The cover story of today's Nature is concerned with the first unambiguous finding of fossilised orchid pollen. This is very exciting for evolutionary botanists, who have long been "fascinated by the spectacular adaptations to insect pollination exhibited by orchids".
The discovery involves an extinct worker stingless bee (Meliorchis caribea) preserved in Dominican amber that carries an orchid pollinarium (the male reproductive structure that is transferred as a single unit during pollination). The researchers have analysed the morphology of this structure and assign it to "the extant subtribe Goodyerinae (subfamily Orchidoideae)". This means that an essentially modern orchid was living at the time when the amber was formed (Miocene, considered to be 15-20 million years old). Thus far, there is little here for evolutionary biologists to work with, because the pollinarium does not reveal anything about origins - only that a modern orchid was also present in the Miocene.
In this case, evolutionary theory is imported in order to frame the find and to allow a transformist interpretation. "We use the ages of other fossil monocots and M. caribea to calibrate a molecular phylogenetic tree of the Orchidaceae. Our results indicate that the most recent common ancestor of extant orchids lived in the Late Cretaceous (76-84 Myr ago), and [. . .] support the hypothesis of an ancient origin for Orchidaceae." The report by Ledford adds: "To investigate, the team used genetic information from 55 genera of living orchids to make a family tree, determining which plants are most related to each other today and then working backwards to see when they probably split apart. By dating the amber of their new fossil find to 15-20 million years ago, they could then start to put dates onto the various branches of this tree." The Late Cretaceous age was arrived at by "assuming a relatively constant rate of orchid evolution".
It is important to realise that that these conclusions have not emerged naturally from the empirical data, but are the product of an evolutionary framework adopted by the researchers. With different assumptions and a different methodology, it should not be deemed surprising if the same data can lead to contrasting conclusions. However, on the basis that the "rate of orchid evolution" exhibited by the subtribe Goodyerinae is almost zero, the comment of the lead author is probably correct: "The dinosaurs could have walked among orchids".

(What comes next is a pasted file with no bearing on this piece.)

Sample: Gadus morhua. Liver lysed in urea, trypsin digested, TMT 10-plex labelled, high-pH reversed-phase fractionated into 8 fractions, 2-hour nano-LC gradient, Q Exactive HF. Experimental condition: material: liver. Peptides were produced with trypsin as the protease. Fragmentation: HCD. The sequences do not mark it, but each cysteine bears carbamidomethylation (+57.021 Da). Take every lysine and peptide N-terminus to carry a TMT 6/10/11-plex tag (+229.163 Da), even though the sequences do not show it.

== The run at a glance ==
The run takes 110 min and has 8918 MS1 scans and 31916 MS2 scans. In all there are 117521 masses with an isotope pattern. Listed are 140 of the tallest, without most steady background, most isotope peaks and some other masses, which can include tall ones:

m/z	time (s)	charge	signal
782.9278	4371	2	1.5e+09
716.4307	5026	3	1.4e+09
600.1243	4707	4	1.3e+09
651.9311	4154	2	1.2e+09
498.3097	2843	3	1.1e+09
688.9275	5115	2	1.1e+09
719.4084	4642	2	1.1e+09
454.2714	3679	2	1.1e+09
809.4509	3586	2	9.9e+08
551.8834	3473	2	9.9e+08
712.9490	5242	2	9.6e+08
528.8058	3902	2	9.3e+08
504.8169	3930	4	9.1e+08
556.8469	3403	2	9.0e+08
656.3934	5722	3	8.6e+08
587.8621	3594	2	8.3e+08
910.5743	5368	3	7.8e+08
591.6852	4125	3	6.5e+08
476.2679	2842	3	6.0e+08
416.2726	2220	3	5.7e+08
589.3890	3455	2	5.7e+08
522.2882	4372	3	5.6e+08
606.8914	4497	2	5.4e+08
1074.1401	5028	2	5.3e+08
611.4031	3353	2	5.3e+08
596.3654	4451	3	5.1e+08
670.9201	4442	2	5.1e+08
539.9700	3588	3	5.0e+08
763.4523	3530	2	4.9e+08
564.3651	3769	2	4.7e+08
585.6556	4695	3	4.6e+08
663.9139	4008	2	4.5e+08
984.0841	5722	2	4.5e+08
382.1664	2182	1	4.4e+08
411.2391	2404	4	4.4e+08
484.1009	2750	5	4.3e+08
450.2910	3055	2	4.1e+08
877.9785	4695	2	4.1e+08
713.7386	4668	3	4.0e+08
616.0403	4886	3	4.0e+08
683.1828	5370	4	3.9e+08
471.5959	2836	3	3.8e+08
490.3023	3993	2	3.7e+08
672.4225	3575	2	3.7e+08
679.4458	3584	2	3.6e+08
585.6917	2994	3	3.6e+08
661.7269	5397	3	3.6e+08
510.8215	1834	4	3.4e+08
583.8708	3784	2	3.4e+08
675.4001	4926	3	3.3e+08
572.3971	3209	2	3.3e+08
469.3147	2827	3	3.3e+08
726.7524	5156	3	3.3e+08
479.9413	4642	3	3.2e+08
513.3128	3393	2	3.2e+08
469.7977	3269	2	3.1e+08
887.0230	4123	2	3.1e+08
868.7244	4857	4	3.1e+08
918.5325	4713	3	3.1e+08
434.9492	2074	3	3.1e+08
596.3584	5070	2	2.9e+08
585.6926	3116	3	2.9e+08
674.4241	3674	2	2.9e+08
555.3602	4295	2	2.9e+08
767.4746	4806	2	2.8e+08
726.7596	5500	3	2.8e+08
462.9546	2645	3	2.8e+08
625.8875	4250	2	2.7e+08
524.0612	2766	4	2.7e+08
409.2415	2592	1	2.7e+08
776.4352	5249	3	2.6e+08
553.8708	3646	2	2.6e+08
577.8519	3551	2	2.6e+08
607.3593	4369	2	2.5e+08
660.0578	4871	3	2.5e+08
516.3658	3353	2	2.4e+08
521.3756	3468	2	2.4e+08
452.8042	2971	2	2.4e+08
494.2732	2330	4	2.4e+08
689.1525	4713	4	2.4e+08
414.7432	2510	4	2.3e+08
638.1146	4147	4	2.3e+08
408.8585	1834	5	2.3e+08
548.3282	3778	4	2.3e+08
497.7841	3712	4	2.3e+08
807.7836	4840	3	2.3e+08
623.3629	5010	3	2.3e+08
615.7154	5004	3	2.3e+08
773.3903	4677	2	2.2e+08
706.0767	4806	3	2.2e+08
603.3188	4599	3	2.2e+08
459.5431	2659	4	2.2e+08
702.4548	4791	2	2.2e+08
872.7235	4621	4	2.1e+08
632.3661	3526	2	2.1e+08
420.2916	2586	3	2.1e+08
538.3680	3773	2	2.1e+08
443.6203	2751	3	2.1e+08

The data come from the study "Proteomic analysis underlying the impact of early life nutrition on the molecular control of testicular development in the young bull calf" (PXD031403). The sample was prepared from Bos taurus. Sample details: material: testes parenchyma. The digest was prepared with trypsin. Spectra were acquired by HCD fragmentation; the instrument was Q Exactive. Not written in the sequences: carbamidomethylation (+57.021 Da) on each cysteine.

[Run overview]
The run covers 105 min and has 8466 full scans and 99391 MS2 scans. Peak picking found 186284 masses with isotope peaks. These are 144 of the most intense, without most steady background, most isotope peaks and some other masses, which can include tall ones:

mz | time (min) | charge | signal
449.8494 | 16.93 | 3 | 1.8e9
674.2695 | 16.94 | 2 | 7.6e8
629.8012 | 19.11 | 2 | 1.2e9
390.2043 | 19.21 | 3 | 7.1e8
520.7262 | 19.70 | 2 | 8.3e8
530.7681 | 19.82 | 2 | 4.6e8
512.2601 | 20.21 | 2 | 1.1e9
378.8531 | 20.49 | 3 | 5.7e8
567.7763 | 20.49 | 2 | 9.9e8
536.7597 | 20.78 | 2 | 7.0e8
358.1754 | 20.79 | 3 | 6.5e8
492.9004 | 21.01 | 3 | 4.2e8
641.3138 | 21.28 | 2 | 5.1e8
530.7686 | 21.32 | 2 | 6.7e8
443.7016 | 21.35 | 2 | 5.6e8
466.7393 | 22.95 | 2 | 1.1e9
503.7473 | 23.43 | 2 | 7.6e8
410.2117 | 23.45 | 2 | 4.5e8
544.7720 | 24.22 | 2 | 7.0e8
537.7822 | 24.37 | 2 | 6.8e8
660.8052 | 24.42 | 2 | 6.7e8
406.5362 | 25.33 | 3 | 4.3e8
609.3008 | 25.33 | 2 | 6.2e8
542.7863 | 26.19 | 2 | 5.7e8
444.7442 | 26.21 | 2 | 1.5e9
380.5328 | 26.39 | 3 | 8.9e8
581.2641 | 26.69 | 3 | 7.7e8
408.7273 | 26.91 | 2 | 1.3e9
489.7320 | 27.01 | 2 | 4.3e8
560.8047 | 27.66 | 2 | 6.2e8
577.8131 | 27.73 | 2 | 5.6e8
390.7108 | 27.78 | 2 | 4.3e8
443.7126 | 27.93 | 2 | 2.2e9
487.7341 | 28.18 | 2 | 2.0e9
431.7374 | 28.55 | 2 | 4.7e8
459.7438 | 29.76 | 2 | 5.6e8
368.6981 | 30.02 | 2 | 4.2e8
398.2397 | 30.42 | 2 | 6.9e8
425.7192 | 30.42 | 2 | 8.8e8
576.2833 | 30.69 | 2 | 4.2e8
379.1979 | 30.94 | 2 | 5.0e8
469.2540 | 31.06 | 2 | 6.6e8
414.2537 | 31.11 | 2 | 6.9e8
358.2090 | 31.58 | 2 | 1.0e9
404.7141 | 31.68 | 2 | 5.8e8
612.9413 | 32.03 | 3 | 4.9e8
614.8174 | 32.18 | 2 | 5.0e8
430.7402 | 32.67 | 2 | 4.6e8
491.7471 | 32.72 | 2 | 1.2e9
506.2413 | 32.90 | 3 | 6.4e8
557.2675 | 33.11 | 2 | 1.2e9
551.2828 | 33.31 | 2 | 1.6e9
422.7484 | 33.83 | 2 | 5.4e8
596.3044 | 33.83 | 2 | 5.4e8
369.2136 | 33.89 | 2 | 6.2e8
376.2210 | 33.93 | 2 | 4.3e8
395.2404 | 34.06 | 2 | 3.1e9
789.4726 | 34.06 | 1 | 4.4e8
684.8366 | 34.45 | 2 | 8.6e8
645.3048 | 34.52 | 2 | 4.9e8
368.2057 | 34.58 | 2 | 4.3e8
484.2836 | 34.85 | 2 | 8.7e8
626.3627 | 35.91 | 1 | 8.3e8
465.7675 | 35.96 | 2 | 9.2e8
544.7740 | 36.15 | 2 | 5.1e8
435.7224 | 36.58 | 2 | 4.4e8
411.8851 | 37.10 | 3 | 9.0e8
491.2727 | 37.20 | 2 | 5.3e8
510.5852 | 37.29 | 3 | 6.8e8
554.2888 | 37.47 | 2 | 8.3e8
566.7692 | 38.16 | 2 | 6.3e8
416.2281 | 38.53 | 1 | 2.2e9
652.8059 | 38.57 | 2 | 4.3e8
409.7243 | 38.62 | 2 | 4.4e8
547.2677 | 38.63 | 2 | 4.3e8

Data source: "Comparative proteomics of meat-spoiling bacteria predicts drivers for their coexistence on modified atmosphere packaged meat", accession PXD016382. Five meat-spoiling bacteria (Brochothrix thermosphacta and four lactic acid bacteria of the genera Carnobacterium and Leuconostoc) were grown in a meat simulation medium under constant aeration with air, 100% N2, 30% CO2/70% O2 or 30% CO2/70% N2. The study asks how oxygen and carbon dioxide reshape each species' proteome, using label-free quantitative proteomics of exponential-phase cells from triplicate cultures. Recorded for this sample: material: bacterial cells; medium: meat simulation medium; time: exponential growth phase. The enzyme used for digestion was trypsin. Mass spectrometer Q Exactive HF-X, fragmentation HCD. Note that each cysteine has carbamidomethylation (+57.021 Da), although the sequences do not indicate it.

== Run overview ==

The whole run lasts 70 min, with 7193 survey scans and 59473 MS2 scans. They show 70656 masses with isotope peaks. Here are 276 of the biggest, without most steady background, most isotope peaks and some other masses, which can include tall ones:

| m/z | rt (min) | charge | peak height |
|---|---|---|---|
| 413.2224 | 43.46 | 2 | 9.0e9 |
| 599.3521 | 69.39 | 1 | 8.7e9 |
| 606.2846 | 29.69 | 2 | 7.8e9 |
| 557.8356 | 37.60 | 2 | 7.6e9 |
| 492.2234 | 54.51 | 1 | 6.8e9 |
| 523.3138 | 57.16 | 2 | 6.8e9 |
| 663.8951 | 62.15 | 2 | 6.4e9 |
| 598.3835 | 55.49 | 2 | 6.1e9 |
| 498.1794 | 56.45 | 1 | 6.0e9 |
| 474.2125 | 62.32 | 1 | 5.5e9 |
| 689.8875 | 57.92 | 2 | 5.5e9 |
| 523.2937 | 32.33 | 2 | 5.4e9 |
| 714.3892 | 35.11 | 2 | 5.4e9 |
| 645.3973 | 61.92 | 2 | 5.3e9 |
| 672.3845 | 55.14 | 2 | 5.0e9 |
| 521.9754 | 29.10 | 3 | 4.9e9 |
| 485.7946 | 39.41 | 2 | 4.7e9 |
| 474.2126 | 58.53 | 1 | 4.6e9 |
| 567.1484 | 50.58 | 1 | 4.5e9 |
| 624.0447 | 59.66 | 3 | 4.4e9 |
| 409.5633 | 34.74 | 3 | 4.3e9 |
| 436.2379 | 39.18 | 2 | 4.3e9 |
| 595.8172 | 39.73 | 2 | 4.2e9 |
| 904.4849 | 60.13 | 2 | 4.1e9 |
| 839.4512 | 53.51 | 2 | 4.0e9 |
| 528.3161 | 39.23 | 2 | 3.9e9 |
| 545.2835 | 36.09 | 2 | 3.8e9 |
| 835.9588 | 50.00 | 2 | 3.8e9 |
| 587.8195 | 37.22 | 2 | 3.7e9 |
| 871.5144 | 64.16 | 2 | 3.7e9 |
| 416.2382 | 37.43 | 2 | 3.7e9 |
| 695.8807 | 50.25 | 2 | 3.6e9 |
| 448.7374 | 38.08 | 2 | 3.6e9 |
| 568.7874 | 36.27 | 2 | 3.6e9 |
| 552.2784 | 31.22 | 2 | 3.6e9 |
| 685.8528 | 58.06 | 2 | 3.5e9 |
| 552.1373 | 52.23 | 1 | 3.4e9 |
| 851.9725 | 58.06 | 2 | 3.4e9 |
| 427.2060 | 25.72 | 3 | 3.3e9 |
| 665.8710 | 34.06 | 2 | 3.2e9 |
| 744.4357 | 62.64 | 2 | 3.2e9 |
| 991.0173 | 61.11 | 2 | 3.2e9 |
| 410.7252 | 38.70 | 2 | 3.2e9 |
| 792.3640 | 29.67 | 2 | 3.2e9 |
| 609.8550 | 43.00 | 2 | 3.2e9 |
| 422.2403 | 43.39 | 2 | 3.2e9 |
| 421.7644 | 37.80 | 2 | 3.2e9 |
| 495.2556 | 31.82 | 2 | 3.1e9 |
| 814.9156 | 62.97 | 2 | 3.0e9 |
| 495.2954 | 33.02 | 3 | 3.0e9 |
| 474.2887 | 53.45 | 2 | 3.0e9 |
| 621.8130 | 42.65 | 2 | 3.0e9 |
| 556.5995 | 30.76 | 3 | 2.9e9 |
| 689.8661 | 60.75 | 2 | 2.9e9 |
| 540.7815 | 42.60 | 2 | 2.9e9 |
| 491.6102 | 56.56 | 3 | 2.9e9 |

Dating the origin of the Orchidaceae from a fossil orchid with its pollinator
Santiago R. Ramirez, Barbara Gravendeel, Rodrigo B. Singer, Charles R. Marshall and Naomi E. Pierce
Nature 448, 1042-1045 (30 August 2007) | doi:10.1038/nature06039
Since the time of Darwin1, evolutionary biologists have been fascinated by the spectacular adaptations to insect pollination exhibited by orchids. However, despite being the most diverse plant family on Earth2, the Orchidaceae lack a definitive fossil record and thus many aspects of their evolutionary history remain obscure. Here we report an exquisitely preserved orchid pollinarium (of Meliorchis caribea gen. et sp. nov.) attached to the mesoscutellum of an extinct stingless bee, Proplebeia dominicana, recovered from Miocene amber in the Dominican Republic, that is 15-20 million years (Myr) old3. This discovery constitutes both the first unambiguous fossil of Orchidaceae4 and an unprecedented direct fossil observation of a plant-pollinator interaction5, 6. By applying cladistic methods to a morphological character matrix, we resolve the phylogenetic position of M. caribea within the extant subtribe Goodyerinae (subfamily Orchidoideae). We use the ages of other fossil monocots and M. caribea to calibrate a molecular phylogenetic tree of the Orchidaceae. Our results indicate that the most recent common ancestor of extant orchids lived in the Late Cretaceous (76-84 Myr ago), and also suggest that the dramatic radiation of orchids began shortly after the mass extinctions at the K/T boundary. These results further support the hypothesis of an ancient origin for Orchidaceae.
Ledford, H. Amber preserves rare orchid pollen,
firstname.lastname@example.org: 29 August 2007; | doi:10.1038/news070827-4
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